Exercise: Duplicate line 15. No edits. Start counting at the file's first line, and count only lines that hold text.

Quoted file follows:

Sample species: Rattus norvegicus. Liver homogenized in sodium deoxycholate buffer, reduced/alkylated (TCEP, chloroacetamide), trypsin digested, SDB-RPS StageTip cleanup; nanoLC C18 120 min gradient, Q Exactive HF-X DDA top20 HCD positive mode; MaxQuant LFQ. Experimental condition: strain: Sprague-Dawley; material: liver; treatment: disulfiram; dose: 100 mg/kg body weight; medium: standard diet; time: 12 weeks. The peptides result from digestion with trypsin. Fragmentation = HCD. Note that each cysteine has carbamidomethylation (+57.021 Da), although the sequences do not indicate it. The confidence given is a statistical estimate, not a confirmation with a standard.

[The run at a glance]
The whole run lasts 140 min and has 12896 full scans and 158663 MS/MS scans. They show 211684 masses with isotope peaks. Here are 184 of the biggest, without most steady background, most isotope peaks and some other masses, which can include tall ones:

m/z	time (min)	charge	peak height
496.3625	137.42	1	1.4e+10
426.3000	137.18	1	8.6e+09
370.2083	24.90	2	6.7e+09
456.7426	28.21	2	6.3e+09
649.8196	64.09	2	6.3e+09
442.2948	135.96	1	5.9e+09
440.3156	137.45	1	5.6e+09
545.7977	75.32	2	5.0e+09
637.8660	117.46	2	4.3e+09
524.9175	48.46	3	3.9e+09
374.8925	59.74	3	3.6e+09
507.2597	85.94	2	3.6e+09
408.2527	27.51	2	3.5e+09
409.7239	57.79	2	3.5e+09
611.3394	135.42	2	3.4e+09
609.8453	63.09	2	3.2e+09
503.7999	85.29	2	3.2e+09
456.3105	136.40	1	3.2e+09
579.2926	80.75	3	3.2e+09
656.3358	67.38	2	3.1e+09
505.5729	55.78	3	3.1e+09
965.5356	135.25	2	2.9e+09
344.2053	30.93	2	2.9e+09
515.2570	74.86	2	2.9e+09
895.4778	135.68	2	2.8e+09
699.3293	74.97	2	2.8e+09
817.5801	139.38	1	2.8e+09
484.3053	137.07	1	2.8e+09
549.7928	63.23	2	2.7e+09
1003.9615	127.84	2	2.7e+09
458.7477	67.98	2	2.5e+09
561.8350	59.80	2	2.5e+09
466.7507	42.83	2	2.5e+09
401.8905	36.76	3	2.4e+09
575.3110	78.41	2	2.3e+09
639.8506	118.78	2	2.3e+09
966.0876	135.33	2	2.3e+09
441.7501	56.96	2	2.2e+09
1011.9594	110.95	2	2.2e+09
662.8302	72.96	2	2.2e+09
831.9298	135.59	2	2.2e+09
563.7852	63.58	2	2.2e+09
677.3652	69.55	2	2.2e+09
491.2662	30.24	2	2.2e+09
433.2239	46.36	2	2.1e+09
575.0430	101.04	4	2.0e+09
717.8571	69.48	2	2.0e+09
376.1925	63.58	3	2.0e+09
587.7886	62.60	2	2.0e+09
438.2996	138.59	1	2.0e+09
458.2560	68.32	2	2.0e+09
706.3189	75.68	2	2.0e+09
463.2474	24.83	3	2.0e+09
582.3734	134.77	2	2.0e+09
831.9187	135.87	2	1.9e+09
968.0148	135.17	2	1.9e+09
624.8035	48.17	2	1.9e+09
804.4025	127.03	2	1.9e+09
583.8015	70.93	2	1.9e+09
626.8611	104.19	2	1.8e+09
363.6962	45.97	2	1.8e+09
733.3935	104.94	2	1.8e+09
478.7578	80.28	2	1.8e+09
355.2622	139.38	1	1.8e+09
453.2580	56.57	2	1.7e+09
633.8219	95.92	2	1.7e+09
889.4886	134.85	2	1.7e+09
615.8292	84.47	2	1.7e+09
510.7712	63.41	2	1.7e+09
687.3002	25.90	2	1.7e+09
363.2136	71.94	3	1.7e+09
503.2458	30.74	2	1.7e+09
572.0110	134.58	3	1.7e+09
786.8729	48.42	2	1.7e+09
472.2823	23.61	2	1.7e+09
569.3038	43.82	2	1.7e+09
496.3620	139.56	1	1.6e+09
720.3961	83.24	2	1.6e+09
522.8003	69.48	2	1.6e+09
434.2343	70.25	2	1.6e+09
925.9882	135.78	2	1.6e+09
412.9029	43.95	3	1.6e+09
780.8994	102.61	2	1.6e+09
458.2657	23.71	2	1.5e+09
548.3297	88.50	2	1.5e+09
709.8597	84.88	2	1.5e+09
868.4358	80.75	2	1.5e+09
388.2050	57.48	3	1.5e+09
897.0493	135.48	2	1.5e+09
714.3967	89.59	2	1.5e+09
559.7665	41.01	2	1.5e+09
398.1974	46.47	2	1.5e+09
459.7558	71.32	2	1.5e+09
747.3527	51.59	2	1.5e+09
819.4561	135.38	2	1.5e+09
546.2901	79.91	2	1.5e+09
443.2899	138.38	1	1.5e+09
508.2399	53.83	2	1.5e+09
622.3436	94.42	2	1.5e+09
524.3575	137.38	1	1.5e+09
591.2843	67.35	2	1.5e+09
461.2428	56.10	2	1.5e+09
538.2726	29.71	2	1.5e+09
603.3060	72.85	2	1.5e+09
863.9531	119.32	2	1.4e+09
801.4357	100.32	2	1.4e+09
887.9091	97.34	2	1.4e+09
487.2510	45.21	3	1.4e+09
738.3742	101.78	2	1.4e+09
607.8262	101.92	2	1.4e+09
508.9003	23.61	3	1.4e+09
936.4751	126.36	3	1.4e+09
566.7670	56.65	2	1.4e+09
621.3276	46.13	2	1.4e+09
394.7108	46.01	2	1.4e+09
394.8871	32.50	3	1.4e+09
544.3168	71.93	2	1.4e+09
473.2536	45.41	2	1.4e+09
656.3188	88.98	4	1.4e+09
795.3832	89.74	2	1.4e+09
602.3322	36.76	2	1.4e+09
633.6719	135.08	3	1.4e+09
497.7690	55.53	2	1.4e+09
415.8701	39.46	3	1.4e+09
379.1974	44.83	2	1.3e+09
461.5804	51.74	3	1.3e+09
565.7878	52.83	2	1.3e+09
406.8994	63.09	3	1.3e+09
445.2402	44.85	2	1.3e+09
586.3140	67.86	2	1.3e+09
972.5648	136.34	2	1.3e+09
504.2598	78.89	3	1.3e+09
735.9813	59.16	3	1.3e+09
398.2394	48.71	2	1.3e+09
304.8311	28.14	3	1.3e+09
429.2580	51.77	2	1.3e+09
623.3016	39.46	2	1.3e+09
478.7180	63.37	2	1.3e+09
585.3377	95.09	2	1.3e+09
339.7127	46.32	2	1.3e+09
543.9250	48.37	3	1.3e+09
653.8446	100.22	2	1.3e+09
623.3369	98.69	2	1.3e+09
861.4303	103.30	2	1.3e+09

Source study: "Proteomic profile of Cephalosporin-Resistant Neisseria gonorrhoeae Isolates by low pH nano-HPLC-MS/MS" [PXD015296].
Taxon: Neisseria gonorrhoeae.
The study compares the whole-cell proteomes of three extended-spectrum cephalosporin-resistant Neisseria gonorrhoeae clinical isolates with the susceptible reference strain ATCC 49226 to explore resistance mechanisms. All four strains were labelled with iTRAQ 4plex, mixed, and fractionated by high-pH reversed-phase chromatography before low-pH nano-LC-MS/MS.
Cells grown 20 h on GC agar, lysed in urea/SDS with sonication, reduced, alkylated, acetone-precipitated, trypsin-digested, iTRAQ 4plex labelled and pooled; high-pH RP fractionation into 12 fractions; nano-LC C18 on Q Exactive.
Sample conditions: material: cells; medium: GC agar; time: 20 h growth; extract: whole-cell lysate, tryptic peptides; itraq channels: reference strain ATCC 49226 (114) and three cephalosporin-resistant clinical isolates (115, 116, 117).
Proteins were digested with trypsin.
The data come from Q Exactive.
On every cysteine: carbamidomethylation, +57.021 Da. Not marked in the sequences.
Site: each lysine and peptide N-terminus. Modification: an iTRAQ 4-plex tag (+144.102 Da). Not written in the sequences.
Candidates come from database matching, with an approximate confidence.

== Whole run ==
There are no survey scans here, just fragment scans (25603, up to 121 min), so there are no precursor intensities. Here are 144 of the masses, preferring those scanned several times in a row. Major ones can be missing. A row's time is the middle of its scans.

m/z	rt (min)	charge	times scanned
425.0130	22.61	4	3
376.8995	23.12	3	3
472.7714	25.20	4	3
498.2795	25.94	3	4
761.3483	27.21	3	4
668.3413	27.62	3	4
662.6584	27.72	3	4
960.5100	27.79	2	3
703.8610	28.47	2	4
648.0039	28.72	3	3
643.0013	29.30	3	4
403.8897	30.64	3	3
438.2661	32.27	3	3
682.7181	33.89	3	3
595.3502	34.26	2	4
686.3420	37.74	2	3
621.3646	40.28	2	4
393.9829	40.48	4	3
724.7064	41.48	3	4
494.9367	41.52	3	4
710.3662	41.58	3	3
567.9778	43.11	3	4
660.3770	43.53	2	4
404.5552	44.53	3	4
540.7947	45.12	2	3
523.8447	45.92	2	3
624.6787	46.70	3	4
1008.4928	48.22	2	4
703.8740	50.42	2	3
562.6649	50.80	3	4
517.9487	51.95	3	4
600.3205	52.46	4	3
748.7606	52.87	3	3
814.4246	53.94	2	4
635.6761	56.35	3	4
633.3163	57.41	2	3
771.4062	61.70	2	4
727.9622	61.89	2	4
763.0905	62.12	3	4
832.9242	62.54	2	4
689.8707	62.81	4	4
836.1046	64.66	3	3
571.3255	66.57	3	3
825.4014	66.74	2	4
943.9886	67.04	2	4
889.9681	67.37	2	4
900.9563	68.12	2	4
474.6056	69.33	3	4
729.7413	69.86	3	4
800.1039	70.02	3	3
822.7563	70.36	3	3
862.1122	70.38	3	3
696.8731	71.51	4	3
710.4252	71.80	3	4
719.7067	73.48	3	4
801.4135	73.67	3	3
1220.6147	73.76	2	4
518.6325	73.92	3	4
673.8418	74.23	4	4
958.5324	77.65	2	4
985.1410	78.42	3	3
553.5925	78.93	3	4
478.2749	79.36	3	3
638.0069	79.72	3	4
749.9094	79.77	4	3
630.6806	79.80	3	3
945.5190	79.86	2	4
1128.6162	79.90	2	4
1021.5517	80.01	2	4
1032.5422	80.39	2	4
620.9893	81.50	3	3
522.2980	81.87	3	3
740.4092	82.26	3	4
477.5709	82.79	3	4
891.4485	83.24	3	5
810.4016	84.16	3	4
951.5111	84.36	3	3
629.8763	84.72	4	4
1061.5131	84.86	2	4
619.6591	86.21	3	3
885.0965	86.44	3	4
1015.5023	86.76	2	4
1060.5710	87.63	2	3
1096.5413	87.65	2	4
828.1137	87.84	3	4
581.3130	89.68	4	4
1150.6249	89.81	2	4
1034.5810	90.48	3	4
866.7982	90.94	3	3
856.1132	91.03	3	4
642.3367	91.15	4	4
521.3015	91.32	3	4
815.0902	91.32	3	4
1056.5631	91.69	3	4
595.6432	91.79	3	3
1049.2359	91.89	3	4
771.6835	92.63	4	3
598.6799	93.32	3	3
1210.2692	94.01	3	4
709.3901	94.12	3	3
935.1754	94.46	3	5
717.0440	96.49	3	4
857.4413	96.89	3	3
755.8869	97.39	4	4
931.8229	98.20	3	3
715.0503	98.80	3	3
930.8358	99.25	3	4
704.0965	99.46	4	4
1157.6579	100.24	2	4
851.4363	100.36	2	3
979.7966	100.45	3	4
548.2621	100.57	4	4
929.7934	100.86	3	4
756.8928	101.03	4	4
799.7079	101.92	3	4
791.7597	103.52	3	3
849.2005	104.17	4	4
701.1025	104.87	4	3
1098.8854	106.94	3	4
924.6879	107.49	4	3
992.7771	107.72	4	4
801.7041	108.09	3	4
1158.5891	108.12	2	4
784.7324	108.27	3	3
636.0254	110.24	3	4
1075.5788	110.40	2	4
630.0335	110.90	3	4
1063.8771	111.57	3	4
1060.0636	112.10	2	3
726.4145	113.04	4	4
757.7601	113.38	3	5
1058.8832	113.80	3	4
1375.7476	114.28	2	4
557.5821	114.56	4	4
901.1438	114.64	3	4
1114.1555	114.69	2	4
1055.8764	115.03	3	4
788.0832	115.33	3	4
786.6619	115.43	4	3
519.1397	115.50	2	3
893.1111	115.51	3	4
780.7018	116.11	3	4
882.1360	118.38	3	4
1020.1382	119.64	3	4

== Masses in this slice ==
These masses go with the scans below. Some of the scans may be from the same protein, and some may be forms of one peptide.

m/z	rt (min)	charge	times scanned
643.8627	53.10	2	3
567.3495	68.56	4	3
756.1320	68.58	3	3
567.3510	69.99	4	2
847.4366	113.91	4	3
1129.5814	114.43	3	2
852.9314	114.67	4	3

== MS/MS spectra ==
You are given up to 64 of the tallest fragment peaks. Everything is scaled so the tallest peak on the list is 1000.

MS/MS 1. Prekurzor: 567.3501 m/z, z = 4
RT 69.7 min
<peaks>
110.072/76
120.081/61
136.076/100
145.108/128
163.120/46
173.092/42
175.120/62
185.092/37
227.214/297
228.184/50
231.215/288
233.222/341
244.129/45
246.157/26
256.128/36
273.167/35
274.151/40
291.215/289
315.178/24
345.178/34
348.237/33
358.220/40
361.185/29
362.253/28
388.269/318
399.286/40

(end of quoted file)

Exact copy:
374.8925	59.74	3	3.6e+09